The Bruschetta Conversation

Photo courtesy of SummerTomato's photostream on Flickr

Every time I have ordered bruschetta in a restaurant or café – every single time in my entire life – I have had basically the exact same conversation with the waiter or waitress that served me.

It usually goes a bit like this:

Waitress: Hi, what can I get you today?
Me: Hi there. Can we please have two iced teas and… um, let’s see. I think we’ll share some broosketta too. Thanks!
Waitress: Blank look.
Me: Blank look.
Waitress: Sorry, what was the last thing?
Me: The broosketta, please.
Waitress: Sorry?
Me: Broosketta?
Waitress: Sorry, I didn’t quite… Holds up menu for me to point at.
Me: Pointing. The broosketta. Just there.
Waitress: Loudly, with barely contained laughter. OHHHHHHHH. You mean the BROOSHETTA!
Me: Silent, impotent rage. Um… yeah.

But this is how it would go if this were an alternate universe in which I wasn’t irrationally afraid of making waitresses dislike me:

Waitress: Hi, what can I get you today?
Me: Hi there. Can we please have two iced teas and… um, let’s see. I think we’ll share some broosketta too. Thanks!
Waitress: Blank look.
Me: Blank look.
Waitress: Sorry, what was the last thing?
Me: The broosketta, please.
Waitress: Sorry?
Me: Broosketta?
Waitress: Sorry, I didn’t quite… Holds up menu for me to point at.
Me: Pointing. The broosketta. Just there.
Waitress: Loudly, with barely contained laughter. OHHHHHHHH. You mean the BROOSHETTA!
Me: Rising slowly from seat. No. No, I don’t mean ‘brooshetta’. I mean ‘broosketta’. You know why? Because it is YOU, feeble human child, who is pronouncing bruschetta incorrectly – not I, as your patronisingly instructive tone suggests. And maybe – just maybe – if you’re going to work in an ITALIAN restaurant, and serve ITALIAN dishes, and read out the ITALIAN specials, perhaps it would interest you to know that in the Italian language, the letters CH are pronounced as a HARD FUCKING CONSONANT, YOU SMUG PIECE OF SHIT.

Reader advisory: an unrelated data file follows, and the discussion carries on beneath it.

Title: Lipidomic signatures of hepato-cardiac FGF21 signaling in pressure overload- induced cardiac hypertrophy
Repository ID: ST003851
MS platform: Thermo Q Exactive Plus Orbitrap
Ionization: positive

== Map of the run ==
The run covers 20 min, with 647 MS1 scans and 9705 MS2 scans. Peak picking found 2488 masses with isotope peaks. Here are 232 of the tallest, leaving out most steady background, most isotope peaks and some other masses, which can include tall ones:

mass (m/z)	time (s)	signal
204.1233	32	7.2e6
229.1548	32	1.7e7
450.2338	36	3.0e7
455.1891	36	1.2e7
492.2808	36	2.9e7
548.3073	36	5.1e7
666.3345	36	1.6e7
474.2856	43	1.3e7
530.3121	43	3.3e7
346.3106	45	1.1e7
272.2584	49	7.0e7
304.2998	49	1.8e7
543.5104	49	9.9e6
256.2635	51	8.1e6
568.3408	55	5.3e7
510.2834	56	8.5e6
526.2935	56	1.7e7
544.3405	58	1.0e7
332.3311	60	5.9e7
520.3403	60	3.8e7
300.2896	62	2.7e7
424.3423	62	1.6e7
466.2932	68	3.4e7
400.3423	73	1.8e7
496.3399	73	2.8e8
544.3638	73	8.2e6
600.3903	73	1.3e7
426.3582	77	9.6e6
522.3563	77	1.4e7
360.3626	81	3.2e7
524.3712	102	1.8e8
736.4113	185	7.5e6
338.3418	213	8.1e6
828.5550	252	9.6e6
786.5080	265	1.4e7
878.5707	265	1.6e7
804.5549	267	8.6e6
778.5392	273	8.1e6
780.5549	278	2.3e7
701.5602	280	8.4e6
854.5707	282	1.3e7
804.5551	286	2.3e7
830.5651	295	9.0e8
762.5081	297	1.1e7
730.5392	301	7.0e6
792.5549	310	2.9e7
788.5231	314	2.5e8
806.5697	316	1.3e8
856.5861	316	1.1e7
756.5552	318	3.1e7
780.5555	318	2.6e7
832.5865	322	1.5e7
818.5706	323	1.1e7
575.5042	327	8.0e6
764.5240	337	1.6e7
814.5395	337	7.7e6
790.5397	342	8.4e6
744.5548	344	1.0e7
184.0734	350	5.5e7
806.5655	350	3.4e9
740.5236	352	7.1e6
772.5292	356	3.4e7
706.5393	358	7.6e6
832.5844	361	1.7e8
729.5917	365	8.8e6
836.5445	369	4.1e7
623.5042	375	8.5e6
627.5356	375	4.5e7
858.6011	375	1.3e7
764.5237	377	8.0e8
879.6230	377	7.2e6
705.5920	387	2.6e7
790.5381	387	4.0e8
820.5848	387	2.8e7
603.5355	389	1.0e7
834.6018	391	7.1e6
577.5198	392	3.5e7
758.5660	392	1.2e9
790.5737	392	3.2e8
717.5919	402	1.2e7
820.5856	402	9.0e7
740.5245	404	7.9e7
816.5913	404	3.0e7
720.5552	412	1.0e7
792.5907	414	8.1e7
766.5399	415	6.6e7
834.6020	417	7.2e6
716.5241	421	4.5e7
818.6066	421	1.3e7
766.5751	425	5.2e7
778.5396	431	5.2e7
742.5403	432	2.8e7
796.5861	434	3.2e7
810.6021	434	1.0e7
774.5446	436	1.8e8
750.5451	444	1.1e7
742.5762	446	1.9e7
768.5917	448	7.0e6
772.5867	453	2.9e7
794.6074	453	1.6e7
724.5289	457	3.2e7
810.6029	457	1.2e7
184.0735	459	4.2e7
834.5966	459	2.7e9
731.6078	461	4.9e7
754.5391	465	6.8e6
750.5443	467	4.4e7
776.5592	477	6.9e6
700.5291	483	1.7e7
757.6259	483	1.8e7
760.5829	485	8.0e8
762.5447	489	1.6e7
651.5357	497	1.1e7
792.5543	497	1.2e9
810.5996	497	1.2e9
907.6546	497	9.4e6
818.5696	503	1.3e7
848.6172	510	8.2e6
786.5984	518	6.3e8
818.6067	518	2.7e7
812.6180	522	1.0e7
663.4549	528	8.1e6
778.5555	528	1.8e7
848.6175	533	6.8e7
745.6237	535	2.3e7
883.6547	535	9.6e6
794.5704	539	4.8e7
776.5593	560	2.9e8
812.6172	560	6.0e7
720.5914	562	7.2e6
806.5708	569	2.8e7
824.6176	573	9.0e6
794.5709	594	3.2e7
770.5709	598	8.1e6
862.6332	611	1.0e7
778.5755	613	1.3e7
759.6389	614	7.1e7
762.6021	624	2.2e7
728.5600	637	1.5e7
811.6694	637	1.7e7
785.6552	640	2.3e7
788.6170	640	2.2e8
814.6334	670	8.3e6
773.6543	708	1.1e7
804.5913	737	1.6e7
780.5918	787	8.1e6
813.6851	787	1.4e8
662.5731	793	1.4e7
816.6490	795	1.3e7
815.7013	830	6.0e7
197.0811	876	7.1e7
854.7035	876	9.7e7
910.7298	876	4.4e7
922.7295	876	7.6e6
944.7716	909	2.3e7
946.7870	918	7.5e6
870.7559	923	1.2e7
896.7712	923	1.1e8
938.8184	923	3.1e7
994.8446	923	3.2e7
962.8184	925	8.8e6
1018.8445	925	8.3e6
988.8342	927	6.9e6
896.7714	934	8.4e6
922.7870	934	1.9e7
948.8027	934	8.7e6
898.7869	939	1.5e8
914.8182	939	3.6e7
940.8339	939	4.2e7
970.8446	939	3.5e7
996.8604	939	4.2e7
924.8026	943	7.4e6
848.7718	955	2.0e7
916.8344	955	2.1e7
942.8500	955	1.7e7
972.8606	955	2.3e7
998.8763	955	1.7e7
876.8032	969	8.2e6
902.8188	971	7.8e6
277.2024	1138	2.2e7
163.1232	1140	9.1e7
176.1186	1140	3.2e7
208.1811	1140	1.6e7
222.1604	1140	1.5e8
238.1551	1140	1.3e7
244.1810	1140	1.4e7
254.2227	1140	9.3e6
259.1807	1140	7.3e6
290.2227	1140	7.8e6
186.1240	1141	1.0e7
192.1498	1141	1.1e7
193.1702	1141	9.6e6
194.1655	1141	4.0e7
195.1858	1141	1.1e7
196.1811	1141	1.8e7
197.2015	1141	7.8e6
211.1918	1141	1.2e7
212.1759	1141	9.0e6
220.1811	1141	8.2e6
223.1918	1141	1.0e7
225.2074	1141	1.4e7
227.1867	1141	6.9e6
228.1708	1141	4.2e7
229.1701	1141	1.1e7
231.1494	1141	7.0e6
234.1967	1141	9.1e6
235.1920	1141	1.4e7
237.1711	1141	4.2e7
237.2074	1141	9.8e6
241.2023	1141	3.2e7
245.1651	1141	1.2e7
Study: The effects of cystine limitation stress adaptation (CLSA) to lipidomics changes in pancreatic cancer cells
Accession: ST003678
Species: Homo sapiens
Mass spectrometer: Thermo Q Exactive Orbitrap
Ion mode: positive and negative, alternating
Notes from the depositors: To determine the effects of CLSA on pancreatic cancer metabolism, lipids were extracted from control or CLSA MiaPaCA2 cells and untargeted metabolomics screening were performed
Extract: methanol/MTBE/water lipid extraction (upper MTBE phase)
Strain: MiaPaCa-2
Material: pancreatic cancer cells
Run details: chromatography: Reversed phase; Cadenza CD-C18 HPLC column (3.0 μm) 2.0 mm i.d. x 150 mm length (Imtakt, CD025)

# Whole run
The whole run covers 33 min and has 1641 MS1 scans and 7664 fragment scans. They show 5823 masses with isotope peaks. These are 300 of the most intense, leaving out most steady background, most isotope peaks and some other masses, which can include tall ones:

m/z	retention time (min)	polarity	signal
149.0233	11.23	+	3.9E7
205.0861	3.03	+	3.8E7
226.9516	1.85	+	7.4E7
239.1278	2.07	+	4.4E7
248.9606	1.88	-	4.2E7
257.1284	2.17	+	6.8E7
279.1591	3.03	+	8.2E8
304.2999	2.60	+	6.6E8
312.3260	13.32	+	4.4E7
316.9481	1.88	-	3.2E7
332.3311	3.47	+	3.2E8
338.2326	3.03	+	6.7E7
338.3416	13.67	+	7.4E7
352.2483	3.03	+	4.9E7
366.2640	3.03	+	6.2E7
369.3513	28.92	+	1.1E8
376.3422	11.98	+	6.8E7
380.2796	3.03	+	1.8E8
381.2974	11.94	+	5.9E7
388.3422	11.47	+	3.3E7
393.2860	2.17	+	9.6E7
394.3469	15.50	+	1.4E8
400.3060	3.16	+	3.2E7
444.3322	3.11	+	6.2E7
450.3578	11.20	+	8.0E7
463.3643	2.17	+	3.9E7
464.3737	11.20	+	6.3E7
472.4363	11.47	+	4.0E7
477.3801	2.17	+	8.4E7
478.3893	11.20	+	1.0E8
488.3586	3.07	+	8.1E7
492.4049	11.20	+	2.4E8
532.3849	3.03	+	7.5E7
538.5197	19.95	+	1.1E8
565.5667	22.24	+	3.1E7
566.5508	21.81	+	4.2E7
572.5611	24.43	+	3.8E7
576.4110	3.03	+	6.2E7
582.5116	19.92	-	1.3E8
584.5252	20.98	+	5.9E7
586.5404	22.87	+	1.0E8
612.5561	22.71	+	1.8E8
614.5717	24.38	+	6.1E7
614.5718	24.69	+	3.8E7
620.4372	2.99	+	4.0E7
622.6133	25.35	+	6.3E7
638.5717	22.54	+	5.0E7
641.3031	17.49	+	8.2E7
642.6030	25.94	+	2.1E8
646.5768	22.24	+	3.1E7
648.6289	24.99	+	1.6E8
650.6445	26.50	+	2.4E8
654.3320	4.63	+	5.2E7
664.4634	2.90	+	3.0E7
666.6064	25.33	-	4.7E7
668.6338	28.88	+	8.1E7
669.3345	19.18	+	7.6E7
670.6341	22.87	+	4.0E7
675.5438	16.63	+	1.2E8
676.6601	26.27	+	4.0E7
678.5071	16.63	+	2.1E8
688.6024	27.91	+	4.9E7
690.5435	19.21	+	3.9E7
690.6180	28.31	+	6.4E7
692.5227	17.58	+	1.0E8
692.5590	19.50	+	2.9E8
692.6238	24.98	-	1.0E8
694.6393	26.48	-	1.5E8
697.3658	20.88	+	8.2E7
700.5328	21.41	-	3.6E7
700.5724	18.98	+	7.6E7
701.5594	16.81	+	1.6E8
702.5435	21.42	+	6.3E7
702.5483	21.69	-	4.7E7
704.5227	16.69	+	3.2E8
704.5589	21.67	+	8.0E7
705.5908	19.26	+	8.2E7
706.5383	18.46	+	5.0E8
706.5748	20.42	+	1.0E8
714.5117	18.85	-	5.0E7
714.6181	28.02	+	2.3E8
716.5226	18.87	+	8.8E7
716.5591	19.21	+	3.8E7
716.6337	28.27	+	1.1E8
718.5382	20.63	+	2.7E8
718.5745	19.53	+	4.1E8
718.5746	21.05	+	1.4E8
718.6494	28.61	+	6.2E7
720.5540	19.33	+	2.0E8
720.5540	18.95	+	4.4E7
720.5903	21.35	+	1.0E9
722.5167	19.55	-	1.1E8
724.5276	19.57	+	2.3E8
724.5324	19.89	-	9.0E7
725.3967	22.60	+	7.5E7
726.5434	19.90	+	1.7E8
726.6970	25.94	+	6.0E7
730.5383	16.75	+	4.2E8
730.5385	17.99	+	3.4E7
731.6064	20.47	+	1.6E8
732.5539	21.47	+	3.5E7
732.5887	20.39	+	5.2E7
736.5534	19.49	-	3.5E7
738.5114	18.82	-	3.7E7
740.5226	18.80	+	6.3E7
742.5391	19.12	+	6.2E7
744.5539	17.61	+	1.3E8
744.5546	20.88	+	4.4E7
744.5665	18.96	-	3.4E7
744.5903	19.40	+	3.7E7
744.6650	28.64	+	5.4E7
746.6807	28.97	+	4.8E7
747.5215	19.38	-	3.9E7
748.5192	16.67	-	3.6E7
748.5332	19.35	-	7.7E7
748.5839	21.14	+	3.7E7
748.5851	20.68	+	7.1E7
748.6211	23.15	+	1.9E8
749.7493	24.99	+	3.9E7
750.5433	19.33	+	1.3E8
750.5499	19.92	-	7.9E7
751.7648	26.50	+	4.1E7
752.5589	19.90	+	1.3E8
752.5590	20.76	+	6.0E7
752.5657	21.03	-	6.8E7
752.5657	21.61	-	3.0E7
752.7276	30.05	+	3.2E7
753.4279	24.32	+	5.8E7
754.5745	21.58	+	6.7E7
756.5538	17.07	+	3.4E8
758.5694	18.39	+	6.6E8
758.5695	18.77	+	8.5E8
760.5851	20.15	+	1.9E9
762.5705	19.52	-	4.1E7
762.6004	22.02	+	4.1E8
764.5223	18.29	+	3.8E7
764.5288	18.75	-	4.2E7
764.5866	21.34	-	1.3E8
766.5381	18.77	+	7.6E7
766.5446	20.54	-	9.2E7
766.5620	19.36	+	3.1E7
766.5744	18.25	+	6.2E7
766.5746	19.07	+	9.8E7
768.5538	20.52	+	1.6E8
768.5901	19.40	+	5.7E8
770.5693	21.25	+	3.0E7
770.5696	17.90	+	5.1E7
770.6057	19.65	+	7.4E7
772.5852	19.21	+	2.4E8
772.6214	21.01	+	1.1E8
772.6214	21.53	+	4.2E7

Other oppressed diners in restaurant applaud. Music swells. Close up on me looking triumphant and a bit crazy.

12 responses to “The Bruschetta Conversation

  1. I’ve started mumbling broosketta and pointing at the menu for good measure when I order it in anticipation of the correction. I wish I could happily go back to pronouncing it wrong, but I can’t and IT’S ALL YOUR FAULT. Thanks for ruining many dining experiences past and future.

    • Yeah. Sorry. Look… I don’t actually give a damn how anyone pronounces anything. They can pronounce bruschetta as ‘pipecleaner’ for all I care. I basically just don’t like being corrected when I know I’m right. It’s irrational and twattish of me, but I just don’t like it.

  2. I’m going to give ‘pipecleaner’ a go. Why not?

  3. Pingback: Word-Humbled. [103] « An End To All Flight

  4. More annoyingly, is when you must decide which to go with upon walking in. Either way I seem to choose wrongly and be attached by snooty wait-person. Next time I shall order tomato, onion, and garlic on toast pls.

  5. Thats good to know! Thanks. Do not be afraid! Tell her! Its a bit like the Moet without the “T” pronunciation error!

  6. Pingback: Word-Humbled. [104] « An End To All Flight

  7. Really enjoyed reading your blog ! You have given me an urge to write as well! I usually just put photos on my blog! But I think I am going to start doing some writing ! Your writing is so intersting thank you for sharing. I got a smile from it and got inspiration from it what more do I need!

  8. Haha, I never knew the correct way to say it until I moved to Italy. In fact we have a popular restaurant in Toronto called “cena” and I never knew how to pronounce it “Chena” or “Sena”? Now I know it’s the first one. But I still mix up my Ch sometimes…it’s just my default setting rebelling I guess.
    But the bruschetta debate with my Canadian family still ensues, lol
    By the way, it’s spelled the same as school and we certainly don’t say shool!

  9. Nice one. As Europeans we just learned this summer, while on a trip across CA, that they call it it Brooshetta in the US of A. But moreover, we learned that an Italian restaurant is not really Italian, but an American restaurant serving menus with Italian names. Not bad per se, just not Italian.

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